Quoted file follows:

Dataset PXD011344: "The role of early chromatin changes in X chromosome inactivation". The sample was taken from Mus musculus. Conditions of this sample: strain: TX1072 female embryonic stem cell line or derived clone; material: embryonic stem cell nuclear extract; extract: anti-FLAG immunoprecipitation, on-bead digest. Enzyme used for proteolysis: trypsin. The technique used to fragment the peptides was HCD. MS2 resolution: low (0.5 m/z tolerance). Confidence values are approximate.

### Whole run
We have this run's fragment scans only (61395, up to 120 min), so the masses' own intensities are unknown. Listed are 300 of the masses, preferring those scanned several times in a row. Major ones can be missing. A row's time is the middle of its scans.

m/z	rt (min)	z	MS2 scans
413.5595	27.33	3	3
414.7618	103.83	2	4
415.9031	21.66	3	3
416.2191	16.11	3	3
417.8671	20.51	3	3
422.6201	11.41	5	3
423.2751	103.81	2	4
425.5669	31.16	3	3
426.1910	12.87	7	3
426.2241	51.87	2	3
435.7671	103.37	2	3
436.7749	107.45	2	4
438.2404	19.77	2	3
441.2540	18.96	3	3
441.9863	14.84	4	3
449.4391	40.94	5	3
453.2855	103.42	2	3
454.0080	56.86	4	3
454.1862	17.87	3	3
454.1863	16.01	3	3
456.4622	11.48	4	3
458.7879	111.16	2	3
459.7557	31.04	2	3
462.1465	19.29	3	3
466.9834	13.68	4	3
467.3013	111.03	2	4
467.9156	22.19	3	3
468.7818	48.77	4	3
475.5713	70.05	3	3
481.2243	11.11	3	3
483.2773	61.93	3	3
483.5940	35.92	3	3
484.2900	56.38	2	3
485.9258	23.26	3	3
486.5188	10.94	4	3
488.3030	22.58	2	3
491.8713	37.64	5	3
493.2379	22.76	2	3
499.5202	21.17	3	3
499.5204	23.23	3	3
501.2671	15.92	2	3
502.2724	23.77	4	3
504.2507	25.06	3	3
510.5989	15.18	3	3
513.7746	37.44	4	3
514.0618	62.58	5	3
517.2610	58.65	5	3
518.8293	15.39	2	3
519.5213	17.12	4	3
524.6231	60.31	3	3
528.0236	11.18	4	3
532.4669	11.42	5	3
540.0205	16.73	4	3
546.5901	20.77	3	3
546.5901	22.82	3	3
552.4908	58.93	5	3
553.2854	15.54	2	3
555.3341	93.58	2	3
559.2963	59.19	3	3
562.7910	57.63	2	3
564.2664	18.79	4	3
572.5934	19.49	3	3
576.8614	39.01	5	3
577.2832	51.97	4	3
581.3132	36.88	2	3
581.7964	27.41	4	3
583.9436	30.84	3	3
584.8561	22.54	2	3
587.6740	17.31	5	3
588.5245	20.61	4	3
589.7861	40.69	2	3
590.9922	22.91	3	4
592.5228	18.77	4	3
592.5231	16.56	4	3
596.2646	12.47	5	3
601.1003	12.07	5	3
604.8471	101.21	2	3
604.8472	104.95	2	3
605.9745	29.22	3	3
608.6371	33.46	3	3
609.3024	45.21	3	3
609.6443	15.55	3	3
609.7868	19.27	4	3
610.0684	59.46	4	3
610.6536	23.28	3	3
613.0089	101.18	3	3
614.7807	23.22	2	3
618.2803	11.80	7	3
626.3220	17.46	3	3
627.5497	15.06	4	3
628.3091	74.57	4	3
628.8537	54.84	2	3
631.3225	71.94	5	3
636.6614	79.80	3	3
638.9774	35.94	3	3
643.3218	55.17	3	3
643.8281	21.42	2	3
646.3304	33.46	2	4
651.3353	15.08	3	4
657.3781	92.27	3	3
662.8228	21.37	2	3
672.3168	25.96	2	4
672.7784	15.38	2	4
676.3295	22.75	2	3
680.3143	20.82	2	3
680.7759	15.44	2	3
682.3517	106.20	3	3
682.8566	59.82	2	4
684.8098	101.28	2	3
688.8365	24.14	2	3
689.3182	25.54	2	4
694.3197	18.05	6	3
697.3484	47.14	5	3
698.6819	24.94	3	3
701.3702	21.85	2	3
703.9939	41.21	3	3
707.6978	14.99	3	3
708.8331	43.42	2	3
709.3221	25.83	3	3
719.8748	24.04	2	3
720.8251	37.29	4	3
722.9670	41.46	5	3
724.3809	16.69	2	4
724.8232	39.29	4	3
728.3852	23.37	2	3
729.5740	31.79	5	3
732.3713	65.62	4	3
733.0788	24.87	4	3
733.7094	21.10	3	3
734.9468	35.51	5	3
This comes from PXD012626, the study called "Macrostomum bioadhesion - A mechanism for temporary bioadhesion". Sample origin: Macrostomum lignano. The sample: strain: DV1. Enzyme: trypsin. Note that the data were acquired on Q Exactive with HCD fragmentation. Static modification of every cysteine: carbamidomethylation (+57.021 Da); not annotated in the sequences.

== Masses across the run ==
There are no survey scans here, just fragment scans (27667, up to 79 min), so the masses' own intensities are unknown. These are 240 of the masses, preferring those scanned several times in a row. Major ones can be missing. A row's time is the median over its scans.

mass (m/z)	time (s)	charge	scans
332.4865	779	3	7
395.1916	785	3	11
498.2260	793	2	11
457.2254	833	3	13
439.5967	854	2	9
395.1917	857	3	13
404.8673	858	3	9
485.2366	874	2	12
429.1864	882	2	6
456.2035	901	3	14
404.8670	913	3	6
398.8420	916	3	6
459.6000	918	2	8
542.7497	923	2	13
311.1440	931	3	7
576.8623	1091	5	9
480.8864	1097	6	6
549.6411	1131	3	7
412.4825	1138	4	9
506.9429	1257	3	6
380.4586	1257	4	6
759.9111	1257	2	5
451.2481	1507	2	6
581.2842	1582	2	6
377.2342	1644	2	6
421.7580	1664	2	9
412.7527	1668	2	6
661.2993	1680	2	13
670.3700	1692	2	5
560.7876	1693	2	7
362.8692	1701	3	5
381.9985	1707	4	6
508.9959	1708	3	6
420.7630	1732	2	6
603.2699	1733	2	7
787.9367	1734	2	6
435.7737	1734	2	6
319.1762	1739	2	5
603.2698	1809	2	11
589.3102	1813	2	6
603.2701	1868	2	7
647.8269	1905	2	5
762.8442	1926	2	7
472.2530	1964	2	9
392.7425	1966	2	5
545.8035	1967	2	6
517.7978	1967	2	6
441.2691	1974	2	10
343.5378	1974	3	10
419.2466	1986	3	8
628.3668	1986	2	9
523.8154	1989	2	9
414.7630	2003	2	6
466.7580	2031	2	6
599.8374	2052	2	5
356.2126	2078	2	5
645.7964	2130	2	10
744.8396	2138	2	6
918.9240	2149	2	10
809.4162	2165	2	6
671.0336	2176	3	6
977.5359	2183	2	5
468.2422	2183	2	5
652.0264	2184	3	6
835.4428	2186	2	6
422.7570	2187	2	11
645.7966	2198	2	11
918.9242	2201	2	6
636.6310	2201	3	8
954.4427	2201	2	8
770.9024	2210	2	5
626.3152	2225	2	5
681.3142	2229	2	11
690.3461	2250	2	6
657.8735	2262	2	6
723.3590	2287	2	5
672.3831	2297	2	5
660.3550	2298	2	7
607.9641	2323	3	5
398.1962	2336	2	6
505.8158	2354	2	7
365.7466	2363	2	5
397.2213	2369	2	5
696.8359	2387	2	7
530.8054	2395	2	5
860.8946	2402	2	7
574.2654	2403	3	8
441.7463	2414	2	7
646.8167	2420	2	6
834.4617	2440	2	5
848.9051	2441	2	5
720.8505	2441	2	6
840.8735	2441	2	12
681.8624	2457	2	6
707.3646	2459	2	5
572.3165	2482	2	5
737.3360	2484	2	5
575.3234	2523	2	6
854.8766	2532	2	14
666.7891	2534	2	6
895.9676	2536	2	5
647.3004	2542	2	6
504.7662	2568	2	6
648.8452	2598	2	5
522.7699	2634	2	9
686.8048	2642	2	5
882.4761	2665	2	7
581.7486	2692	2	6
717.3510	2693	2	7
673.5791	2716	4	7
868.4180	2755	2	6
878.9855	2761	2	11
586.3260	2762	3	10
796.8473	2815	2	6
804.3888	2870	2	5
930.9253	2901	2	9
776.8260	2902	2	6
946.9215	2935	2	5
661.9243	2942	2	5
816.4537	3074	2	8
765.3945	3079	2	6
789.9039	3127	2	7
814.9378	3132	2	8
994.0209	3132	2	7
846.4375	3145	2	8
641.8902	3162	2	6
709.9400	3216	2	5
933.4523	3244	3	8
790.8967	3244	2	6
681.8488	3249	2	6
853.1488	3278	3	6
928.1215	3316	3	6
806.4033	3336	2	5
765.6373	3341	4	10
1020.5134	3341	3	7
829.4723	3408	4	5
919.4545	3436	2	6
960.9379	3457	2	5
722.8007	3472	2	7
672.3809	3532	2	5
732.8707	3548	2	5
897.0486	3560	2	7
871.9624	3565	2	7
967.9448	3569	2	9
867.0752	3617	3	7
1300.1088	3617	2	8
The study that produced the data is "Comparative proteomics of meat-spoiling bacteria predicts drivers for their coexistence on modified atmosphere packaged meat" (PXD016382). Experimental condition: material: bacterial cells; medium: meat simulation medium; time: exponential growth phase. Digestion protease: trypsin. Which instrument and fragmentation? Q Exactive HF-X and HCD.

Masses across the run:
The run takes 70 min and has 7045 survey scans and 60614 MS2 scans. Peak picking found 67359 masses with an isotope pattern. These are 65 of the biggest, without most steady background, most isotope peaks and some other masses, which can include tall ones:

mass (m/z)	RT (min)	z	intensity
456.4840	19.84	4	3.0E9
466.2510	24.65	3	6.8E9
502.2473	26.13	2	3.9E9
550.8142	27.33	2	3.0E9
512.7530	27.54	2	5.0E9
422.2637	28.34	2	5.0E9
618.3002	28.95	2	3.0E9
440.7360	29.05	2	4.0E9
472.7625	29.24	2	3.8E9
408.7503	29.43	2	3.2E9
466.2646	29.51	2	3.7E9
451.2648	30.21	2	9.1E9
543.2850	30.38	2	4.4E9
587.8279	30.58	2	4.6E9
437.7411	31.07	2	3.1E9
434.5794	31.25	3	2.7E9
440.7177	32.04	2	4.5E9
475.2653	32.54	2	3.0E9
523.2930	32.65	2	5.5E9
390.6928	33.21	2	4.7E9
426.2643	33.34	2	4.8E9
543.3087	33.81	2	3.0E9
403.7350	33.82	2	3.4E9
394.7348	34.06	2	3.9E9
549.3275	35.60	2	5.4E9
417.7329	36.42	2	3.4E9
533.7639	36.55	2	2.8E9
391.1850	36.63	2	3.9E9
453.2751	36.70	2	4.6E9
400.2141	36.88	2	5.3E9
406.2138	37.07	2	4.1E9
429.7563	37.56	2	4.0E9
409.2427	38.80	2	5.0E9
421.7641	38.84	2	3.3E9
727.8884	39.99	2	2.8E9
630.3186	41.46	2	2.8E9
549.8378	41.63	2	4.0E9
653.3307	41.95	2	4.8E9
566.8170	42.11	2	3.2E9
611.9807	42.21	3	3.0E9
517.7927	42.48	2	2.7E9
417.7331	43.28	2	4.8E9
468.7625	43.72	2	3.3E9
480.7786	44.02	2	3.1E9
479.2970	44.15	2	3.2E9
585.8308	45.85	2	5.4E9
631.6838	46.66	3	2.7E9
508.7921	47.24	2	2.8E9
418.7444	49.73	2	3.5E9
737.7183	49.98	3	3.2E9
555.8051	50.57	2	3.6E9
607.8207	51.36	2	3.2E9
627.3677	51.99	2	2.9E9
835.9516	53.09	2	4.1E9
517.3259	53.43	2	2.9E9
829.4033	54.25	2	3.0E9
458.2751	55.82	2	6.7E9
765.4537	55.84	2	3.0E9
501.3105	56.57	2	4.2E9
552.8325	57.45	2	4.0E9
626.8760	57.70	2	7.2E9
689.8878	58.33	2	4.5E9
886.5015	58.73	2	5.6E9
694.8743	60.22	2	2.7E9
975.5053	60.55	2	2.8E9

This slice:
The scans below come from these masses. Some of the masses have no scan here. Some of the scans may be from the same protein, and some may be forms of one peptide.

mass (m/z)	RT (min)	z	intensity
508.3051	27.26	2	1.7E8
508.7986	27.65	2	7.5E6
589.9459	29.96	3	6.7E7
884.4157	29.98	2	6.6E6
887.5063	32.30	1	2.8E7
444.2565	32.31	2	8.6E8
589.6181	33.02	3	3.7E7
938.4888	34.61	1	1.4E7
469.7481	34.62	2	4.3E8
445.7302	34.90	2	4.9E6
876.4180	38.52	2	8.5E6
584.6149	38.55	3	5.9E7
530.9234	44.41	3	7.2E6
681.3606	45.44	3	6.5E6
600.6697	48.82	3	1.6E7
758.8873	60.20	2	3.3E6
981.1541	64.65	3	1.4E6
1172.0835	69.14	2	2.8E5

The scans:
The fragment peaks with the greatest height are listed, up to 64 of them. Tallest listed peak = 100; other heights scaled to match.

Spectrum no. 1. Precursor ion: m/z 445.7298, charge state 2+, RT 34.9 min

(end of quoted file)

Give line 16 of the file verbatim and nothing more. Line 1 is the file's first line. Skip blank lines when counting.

436.7749	107.45	2	4